There are some definite downsides to being the head of school for all these years. For example, I can’t run a red light or drive faster than is prudent, because I will almost always pull up next to a school parent, who will recognize me. The same principle prevents me from picking my teeth or singing in my truck at a stoplight.
For all the downsides, there are also some real benefits. I learned a lot about disciplining and working with preteens and teenagers, long before I ever had any of my own, from 15 years of working with other people’s children. Then I had my own, and all these lessons were driven deeply home. Here’s a really important lesson I learned about working with my own kids that I learned from working with everyone else’s: before we’re going to be effective in actively discipling our kids, we have to get out of our own way.
Most often this happens in the context of disciplinary, or even grade issues. Our kids sometimes make a bad choice or a mistake. Every kid does in some form or fashion, no matter how we pray, or try to prevent it, or read parenting books, or try to intentionally parent. It will happen. Period. The problem comes with our next instinctive, mostly subconscious reaction: to internalize their bad decision, and make it about us. We think: “they are making me look bad. They are bringing dishonor or embarrassment to our family. I must be a bad parent.” Or, worse, “all my hopes and dreams, my identity I’ve placed in being the ‘good parent’ or even the ‘perfect parent’ to this now disobedient or wayward or just mistaken child has now come crashing to the ground because I can no longer manipulate the result I always thought I could.”
Unfortunately, the reason we often feel this way is because it’s conditioned by the way the rest of the community sometimes incorrectly judges us. We see this all the time writ large as it pertains to our school. There’s this inherent competition among schools in town, and parents within the schools. Some of it is healthy; a little crosstown rivalry can be fun and give us something to play for. But some can be really unhealthy. It’s unhealthy that there’s often this unspoken desire to pass ourselves off (whoever “ourselves” is) as being the school whose kids have no problems, while the other schools’ kids have all kinds. I feel it that pressure, too, and not only is it a lie, but it’s actually heresy, because it’s not the gospel. The gospel tells that we’re desperately in need of Jesus Christ, sinners craving a savior, and that God takes us at our most desperate and restores us to new life. That doesn’t mean we’re instantly cleaned up; it just means that’s how He now sees us, by His grace. The rest of our life is spent on being “cleaned up”, being sanctified, becoming more and more like Jesus. And how do we learn that? Mostly by making mistakes, seeking forgiveness, and being restored.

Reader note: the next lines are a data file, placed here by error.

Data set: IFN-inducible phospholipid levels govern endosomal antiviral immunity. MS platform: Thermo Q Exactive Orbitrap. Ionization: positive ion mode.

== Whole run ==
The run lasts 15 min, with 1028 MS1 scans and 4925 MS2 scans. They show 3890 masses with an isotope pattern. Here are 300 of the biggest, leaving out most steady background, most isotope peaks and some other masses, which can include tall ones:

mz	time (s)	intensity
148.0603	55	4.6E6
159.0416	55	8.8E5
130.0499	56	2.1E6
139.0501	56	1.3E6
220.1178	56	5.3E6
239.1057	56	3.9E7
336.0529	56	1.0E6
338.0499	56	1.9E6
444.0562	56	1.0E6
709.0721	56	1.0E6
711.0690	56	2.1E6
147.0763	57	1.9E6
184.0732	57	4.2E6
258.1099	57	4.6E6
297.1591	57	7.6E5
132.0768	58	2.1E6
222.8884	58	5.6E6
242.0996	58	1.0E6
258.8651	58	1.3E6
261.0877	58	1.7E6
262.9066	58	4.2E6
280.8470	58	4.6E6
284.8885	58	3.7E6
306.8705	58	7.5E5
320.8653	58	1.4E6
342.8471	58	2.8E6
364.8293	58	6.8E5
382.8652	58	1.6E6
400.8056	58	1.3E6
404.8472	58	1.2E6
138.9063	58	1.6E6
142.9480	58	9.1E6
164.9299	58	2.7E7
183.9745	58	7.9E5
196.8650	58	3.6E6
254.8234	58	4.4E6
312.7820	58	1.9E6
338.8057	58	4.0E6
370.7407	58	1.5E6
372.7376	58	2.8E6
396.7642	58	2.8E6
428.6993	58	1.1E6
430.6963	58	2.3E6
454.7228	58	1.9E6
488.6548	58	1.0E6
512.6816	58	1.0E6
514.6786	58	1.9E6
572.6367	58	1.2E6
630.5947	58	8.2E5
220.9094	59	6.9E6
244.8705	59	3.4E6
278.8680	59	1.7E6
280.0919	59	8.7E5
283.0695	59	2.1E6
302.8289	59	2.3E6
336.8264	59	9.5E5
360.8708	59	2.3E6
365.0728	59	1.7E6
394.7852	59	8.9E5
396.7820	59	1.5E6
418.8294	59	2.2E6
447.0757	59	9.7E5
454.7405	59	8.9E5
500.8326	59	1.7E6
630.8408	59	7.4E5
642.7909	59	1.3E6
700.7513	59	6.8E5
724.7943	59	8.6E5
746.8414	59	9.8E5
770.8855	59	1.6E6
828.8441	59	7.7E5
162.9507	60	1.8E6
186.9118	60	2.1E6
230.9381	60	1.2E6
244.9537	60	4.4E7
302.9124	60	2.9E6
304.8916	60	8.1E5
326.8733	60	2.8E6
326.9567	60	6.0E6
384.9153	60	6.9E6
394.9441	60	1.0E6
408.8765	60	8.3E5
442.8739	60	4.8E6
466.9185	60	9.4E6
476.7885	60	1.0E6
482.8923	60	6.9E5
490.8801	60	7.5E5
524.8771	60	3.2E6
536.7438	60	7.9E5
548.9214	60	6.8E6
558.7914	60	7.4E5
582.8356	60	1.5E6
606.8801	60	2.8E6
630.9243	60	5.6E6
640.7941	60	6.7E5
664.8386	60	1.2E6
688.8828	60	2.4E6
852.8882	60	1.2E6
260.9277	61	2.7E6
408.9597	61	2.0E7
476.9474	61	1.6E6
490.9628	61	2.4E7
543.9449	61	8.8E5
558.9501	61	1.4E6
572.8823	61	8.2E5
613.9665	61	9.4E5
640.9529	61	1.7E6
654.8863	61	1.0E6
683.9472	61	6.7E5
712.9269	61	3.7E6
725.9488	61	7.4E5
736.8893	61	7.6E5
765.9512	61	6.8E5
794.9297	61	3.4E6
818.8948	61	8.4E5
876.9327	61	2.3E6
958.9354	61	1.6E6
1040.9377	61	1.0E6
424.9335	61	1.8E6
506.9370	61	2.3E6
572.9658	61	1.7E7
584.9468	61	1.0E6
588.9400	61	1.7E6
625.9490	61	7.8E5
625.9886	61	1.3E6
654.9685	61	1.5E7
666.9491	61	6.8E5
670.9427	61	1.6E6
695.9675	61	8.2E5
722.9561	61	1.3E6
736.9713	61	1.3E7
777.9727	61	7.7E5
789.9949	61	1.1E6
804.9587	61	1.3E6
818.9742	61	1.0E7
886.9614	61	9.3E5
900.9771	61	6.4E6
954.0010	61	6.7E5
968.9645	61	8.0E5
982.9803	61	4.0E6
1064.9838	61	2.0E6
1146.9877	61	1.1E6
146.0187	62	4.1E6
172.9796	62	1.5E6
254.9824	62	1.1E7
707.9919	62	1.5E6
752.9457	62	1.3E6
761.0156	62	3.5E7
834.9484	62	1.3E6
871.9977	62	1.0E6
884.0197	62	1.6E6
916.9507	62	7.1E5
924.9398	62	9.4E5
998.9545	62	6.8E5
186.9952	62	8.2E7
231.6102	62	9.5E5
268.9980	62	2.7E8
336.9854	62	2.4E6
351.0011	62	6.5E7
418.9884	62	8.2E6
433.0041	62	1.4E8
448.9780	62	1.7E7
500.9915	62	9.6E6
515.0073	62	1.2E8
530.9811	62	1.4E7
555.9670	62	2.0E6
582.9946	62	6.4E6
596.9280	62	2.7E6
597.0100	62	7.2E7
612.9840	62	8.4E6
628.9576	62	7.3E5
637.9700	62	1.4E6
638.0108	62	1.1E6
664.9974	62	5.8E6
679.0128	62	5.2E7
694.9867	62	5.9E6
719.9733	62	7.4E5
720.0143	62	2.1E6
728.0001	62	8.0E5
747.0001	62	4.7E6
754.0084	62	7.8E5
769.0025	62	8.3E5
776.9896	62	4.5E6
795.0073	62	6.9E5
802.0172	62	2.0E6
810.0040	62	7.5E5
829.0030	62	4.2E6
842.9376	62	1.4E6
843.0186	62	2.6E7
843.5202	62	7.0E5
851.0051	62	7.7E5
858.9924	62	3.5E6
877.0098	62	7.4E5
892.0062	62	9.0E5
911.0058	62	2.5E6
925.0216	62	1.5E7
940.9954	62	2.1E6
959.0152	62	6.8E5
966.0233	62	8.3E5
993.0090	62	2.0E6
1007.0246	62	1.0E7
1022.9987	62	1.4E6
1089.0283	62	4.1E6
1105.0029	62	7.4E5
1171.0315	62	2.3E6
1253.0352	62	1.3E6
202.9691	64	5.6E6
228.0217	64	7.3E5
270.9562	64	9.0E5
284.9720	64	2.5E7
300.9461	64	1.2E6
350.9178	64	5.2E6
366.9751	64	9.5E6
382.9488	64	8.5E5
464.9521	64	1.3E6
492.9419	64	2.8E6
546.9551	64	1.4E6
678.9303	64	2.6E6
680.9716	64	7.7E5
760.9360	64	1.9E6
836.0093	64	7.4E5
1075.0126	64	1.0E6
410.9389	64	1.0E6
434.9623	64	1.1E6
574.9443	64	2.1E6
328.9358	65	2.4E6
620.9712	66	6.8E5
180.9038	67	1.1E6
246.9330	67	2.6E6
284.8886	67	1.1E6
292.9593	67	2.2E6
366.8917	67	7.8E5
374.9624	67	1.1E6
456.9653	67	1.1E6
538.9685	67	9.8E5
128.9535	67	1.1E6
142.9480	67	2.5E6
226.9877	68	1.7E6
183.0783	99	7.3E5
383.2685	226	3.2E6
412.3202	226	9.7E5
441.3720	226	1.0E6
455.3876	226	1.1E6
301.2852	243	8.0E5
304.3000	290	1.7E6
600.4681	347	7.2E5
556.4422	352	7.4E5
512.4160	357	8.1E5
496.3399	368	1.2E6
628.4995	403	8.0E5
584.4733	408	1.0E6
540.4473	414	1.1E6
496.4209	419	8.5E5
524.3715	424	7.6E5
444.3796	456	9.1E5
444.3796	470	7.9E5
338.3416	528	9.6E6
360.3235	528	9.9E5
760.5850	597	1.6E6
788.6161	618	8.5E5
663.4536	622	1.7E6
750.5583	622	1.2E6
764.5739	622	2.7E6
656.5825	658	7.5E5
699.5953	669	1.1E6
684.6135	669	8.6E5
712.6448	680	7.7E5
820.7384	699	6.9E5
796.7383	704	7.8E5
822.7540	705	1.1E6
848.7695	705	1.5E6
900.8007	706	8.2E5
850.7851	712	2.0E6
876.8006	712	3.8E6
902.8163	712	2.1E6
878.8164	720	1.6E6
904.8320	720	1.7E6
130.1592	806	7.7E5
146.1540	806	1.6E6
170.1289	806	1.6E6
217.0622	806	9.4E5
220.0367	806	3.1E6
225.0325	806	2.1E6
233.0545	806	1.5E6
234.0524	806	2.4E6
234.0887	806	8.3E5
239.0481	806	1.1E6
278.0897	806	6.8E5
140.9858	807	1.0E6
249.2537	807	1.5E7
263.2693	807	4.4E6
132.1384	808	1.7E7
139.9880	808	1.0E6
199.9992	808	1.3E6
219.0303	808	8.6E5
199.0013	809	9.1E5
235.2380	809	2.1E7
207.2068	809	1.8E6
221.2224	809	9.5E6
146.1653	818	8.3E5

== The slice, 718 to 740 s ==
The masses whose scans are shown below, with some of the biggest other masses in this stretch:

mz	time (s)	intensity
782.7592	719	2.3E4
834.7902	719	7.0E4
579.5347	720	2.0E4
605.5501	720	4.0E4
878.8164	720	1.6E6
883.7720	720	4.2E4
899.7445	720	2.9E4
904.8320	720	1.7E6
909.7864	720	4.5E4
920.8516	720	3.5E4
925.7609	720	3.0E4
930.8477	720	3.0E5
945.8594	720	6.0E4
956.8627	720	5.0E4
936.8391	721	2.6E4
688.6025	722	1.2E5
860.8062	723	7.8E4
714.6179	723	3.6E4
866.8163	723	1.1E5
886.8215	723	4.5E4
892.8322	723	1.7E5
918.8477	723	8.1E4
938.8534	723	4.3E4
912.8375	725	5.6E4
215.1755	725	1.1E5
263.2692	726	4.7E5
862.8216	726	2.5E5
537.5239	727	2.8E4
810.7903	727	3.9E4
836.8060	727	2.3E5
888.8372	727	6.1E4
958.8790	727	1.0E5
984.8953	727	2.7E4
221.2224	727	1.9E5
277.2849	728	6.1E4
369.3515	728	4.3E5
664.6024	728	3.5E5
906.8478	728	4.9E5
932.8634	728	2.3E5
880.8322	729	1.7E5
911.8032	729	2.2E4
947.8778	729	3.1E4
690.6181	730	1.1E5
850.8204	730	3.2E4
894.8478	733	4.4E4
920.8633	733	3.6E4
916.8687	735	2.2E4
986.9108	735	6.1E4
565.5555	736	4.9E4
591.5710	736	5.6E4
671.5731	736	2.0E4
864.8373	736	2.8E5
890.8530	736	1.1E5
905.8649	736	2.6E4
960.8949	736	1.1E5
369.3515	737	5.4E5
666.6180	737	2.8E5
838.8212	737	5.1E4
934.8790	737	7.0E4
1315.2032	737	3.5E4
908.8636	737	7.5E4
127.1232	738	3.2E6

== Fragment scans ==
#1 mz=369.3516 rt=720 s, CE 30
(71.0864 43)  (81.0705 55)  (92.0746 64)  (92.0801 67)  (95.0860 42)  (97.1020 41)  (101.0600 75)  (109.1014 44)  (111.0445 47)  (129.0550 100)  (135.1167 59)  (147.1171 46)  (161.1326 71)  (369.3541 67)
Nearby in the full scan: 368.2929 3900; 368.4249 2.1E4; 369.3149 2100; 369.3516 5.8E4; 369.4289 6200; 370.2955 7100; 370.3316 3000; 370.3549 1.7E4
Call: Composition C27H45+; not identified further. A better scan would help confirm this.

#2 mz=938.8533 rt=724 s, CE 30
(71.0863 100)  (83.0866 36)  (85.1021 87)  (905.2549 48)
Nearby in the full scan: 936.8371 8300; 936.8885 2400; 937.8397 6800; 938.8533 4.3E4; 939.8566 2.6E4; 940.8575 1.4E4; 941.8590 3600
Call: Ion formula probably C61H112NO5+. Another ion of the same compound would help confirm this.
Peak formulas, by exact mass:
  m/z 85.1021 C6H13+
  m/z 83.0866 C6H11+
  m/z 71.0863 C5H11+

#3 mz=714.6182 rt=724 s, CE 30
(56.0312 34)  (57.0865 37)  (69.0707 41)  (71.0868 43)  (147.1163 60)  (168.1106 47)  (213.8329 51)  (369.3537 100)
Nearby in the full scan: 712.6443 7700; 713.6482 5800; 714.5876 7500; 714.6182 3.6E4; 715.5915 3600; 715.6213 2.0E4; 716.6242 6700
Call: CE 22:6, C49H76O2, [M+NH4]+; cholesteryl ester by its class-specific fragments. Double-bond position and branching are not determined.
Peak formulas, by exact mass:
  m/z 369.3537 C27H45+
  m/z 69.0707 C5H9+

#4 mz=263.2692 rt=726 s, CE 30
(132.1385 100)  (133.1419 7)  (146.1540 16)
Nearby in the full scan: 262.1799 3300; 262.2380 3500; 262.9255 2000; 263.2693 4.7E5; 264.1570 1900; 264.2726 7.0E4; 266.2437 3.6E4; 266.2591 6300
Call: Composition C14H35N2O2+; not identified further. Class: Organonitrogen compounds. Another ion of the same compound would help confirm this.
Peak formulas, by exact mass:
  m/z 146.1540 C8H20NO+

And that’s just the adults. As parents, we are training up children, works in progress, people in development, growing and screwing up and being molded and shaped. Because that’s what kids do. That’s called learning. Whether we’re individual parents, or our schools as a whole, we want to be really, really sure our response toward them isn’t judgment and self-righteousness and covering up; otherwise, we’ll teach them to be little moralists-whitewashed and cleaned up on the outside, but full of all kinds of turmoil and dysfunction within. Instead, when our kids mess up, we want to shepherd them as a community and as families with empathy and compassion and support and prayer. Sure, there should be consequences, but those consequences should be tied to their actions whenever possible and never intended to punish, but only to help them learn and grow. It really should hurt you more than it hurts them- that’s not just some bogus saying made up by your dad. To lead is to suffer.
My kids are far from perfect, and I can’t think of anyone in the world I would rather have seen them discipled through all their awkwardness and mess than the principals, coaches and teachers at their school. This place is the best at that. And, in our home, the only time we ever did discipline well is when we got ourselves out of the way, remembered it wasn’t about us, were willing to be embarrassed in the eyes of other clueless parents who were also trying to figure it out, rolled up our sleeves and prayerfully, mournfully, yet gratefully entered into the fray of our kids’ sometimes messy lives. Because that’s where all the really good stuff happened.
Jay Ferguson writes regularly on his blog, The Head and The Heart.